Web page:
In a premises-liability case, the plaintiff must establish a duty owed to the plaintiff, breach of the duty, and damages proximately caused by the breach. Whether a duty exists is a question of law for the court and turns on a legal analysis balancing a number of factors, including the risk, foreseeability, and likelihood of injury, and the consequences of placing the burden on the defendant. In premises-liability cases, the scope of the duty turns on the plaintiff's status. Generally, a property owner owes invitees a duty to use ordinary care to reduce or eliminate an unreasonable risk of harm created by a premises condition about which the property owner knew or should have known.
Respondent bar patron was seriously injured when a fight broke out among bar customers. Respondent patron sued petitioner bar owners for personal injuries. The patron was awarded damages. The trial court, under Tex. Civ. Prac. & Rem. Code Ann. § 33.001, reduced the jury's actual damages award by 49 percent and awarded the patron damages in the amount of approximately $ 1.5 million, together with interest and costs. On appeal, the Court affirmed. The owners sought review and the court affirmed the appellate court's judgment..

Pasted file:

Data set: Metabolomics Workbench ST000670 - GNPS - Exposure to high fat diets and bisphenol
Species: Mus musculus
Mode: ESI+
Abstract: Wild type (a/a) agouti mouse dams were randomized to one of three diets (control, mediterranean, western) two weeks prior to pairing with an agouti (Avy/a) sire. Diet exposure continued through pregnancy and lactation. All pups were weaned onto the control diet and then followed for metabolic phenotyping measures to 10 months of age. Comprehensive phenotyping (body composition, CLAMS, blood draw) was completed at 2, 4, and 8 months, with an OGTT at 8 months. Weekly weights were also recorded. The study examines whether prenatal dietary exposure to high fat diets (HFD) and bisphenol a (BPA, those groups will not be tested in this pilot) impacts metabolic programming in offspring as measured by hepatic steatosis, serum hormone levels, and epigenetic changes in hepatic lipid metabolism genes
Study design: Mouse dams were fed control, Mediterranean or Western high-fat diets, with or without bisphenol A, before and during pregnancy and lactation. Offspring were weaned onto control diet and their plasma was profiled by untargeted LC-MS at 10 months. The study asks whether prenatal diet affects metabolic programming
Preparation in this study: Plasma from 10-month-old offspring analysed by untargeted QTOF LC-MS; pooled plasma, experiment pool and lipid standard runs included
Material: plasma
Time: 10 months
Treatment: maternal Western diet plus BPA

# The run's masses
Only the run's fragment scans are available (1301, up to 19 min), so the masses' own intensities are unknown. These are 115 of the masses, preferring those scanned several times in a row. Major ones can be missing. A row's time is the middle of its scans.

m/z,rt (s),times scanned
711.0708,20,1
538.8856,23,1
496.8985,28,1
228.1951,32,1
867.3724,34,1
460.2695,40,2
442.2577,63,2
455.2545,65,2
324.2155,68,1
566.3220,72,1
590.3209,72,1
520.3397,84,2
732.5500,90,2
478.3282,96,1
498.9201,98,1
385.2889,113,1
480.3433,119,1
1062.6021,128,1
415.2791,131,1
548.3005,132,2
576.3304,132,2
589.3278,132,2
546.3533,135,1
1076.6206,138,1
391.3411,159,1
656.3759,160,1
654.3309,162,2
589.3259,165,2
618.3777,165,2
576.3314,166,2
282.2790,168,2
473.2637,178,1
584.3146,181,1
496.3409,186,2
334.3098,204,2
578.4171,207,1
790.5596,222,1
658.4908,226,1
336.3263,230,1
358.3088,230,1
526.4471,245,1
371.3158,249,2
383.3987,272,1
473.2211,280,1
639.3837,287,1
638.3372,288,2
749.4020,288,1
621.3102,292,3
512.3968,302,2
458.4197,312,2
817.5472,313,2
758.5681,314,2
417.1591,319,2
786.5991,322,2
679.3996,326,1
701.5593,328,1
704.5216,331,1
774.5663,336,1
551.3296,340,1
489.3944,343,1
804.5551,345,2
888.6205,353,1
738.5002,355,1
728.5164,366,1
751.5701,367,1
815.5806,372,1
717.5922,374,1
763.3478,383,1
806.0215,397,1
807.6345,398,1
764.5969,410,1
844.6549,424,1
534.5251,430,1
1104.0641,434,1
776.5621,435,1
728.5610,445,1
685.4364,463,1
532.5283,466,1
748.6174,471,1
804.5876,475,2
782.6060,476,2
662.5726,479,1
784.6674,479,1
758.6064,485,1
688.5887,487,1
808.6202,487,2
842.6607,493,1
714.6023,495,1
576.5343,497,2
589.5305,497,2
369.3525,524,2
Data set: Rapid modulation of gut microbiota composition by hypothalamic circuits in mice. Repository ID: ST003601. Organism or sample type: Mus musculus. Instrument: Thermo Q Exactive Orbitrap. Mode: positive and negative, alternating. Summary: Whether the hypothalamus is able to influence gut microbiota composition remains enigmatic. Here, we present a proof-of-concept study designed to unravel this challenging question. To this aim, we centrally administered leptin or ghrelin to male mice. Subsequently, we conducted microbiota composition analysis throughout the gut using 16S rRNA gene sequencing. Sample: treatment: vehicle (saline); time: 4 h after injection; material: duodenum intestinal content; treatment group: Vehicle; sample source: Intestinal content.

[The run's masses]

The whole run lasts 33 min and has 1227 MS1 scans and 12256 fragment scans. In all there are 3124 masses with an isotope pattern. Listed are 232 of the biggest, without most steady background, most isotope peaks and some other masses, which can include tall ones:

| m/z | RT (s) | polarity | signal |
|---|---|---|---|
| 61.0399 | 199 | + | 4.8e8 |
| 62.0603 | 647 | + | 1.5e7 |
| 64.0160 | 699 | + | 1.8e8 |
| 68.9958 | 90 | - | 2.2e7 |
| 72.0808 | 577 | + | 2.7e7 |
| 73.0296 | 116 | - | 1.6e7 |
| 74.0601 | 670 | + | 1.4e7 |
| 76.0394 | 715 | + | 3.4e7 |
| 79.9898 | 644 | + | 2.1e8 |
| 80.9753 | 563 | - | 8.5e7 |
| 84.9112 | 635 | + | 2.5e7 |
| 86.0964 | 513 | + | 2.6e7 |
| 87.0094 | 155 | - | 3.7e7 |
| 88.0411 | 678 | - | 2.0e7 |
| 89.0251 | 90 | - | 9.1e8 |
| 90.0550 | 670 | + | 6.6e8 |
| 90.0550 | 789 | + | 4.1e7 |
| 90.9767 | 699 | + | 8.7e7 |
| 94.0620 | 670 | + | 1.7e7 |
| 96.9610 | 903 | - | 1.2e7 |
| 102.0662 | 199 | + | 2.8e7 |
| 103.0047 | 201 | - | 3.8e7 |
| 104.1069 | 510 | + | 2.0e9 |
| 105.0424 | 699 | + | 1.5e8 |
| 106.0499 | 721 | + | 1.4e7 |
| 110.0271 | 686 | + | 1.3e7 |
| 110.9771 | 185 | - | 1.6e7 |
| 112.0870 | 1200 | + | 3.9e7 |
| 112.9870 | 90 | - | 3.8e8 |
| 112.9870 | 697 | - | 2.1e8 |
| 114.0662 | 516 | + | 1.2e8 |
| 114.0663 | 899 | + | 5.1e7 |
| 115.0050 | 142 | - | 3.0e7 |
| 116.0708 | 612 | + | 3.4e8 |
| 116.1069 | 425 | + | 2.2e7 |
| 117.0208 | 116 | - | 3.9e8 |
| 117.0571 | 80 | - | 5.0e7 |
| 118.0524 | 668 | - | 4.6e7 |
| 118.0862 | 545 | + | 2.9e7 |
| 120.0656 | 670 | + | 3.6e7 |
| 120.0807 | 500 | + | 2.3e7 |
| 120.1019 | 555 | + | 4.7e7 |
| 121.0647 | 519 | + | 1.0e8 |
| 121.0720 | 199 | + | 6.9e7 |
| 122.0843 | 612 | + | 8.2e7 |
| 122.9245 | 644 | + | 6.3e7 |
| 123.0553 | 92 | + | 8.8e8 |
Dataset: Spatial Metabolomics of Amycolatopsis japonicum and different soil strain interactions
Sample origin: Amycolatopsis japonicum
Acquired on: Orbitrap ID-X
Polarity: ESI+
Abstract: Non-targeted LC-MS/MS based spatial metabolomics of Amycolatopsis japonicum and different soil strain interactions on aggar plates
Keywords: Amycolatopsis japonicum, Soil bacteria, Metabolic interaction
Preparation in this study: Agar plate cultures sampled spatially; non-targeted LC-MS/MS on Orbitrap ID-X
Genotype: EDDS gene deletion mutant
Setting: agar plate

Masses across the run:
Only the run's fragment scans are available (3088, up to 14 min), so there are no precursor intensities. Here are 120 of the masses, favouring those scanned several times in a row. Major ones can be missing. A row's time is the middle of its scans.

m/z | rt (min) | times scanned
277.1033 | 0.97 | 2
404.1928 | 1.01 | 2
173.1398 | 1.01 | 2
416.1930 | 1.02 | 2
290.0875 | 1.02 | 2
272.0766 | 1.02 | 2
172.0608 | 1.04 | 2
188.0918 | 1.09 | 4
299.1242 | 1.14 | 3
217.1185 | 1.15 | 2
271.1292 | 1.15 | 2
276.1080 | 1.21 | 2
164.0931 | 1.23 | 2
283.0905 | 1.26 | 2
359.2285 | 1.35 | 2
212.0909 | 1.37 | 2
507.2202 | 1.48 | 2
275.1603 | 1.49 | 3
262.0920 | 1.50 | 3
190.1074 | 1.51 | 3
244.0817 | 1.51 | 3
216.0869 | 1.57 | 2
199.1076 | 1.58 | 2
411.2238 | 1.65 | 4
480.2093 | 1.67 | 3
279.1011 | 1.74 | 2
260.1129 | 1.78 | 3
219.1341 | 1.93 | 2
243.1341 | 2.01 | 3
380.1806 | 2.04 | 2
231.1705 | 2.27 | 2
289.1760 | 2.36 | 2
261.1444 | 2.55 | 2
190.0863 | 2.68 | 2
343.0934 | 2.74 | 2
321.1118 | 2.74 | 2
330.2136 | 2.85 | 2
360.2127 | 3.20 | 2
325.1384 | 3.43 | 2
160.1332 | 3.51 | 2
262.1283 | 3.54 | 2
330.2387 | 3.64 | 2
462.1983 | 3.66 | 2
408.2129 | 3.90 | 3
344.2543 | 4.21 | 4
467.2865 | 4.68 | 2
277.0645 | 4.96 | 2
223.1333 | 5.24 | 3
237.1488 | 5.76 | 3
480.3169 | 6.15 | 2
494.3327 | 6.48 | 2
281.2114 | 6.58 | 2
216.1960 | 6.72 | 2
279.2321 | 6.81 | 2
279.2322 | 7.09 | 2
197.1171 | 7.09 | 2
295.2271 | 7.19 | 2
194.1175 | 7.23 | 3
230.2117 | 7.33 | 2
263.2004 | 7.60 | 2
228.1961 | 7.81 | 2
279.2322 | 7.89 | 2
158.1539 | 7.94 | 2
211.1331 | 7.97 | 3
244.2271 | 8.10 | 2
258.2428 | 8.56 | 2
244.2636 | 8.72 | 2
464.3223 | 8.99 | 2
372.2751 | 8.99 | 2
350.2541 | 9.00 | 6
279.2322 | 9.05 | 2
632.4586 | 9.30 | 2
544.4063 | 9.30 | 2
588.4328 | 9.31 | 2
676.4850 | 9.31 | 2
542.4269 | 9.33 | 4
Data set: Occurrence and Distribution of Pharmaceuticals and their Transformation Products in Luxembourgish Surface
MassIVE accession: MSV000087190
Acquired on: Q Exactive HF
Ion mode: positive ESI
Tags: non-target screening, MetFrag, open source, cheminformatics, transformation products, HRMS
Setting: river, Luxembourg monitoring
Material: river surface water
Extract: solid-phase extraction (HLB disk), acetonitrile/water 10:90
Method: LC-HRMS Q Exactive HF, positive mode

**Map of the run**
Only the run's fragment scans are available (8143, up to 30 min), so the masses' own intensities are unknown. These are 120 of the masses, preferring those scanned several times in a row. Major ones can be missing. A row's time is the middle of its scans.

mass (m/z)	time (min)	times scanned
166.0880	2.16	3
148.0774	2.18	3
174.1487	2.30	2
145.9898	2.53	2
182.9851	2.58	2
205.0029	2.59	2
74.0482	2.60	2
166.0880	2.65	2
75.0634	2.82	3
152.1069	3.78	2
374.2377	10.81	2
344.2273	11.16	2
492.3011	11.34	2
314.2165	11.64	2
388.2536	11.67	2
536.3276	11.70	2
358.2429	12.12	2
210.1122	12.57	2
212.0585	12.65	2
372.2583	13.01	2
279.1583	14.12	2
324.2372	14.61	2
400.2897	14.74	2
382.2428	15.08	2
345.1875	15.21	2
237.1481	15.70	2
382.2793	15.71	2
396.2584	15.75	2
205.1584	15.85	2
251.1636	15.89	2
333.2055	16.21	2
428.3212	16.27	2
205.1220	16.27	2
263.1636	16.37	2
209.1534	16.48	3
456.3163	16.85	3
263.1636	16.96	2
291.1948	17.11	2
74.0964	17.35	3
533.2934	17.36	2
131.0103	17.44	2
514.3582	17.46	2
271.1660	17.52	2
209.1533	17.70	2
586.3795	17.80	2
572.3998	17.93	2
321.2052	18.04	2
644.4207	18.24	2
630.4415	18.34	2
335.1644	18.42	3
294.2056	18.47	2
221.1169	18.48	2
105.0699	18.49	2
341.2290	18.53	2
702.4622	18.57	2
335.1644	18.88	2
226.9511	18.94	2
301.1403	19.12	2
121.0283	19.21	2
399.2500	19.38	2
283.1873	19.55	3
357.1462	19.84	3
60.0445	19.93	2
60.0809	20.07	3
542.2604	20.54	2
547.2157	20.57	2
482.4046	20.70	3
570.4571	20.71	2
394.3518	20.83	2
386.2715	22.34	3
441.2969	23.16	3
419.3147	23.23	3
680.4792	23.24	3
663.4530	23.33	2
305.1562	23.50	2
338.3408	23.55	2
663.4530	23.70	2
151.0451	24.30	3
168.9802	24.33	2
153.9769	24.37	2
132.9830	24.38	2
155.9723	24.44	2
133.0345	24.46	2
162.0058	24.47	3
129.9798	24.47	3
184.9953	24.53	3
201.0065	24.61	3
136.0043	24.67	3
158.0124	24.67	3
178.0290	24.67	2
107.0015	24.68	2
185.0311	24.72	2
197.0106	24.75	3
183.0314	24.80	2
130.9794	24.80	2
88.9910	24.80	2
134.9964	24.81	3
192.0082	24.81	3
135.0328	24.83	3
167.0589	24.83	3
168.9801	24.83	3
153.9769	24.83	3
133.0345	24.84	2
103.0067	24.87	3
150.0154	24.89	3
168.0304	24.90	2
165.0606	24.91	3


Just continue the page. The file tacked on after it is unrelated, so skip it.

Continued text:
Did bar owners have a duty to protect a customer from being assaulted by another bar customer where there were open hostilities between the customer and the other for 90 minutes?
The owners observed, but did nothing to reduce, an hour and a half of verbal and physical hostility in the bar. The owners had a duty to protect the patron because the owners had actual and direct knowledge that a violent brawl was imminent between drunk persons. The duty arose because the owners were aware of an unreasonable risk of harm at the bar that night. The court did not announce a general rule, but held only on these facts that during the 90 minutes of recurrent hostilities at the bar, a duty arose on the owners' part.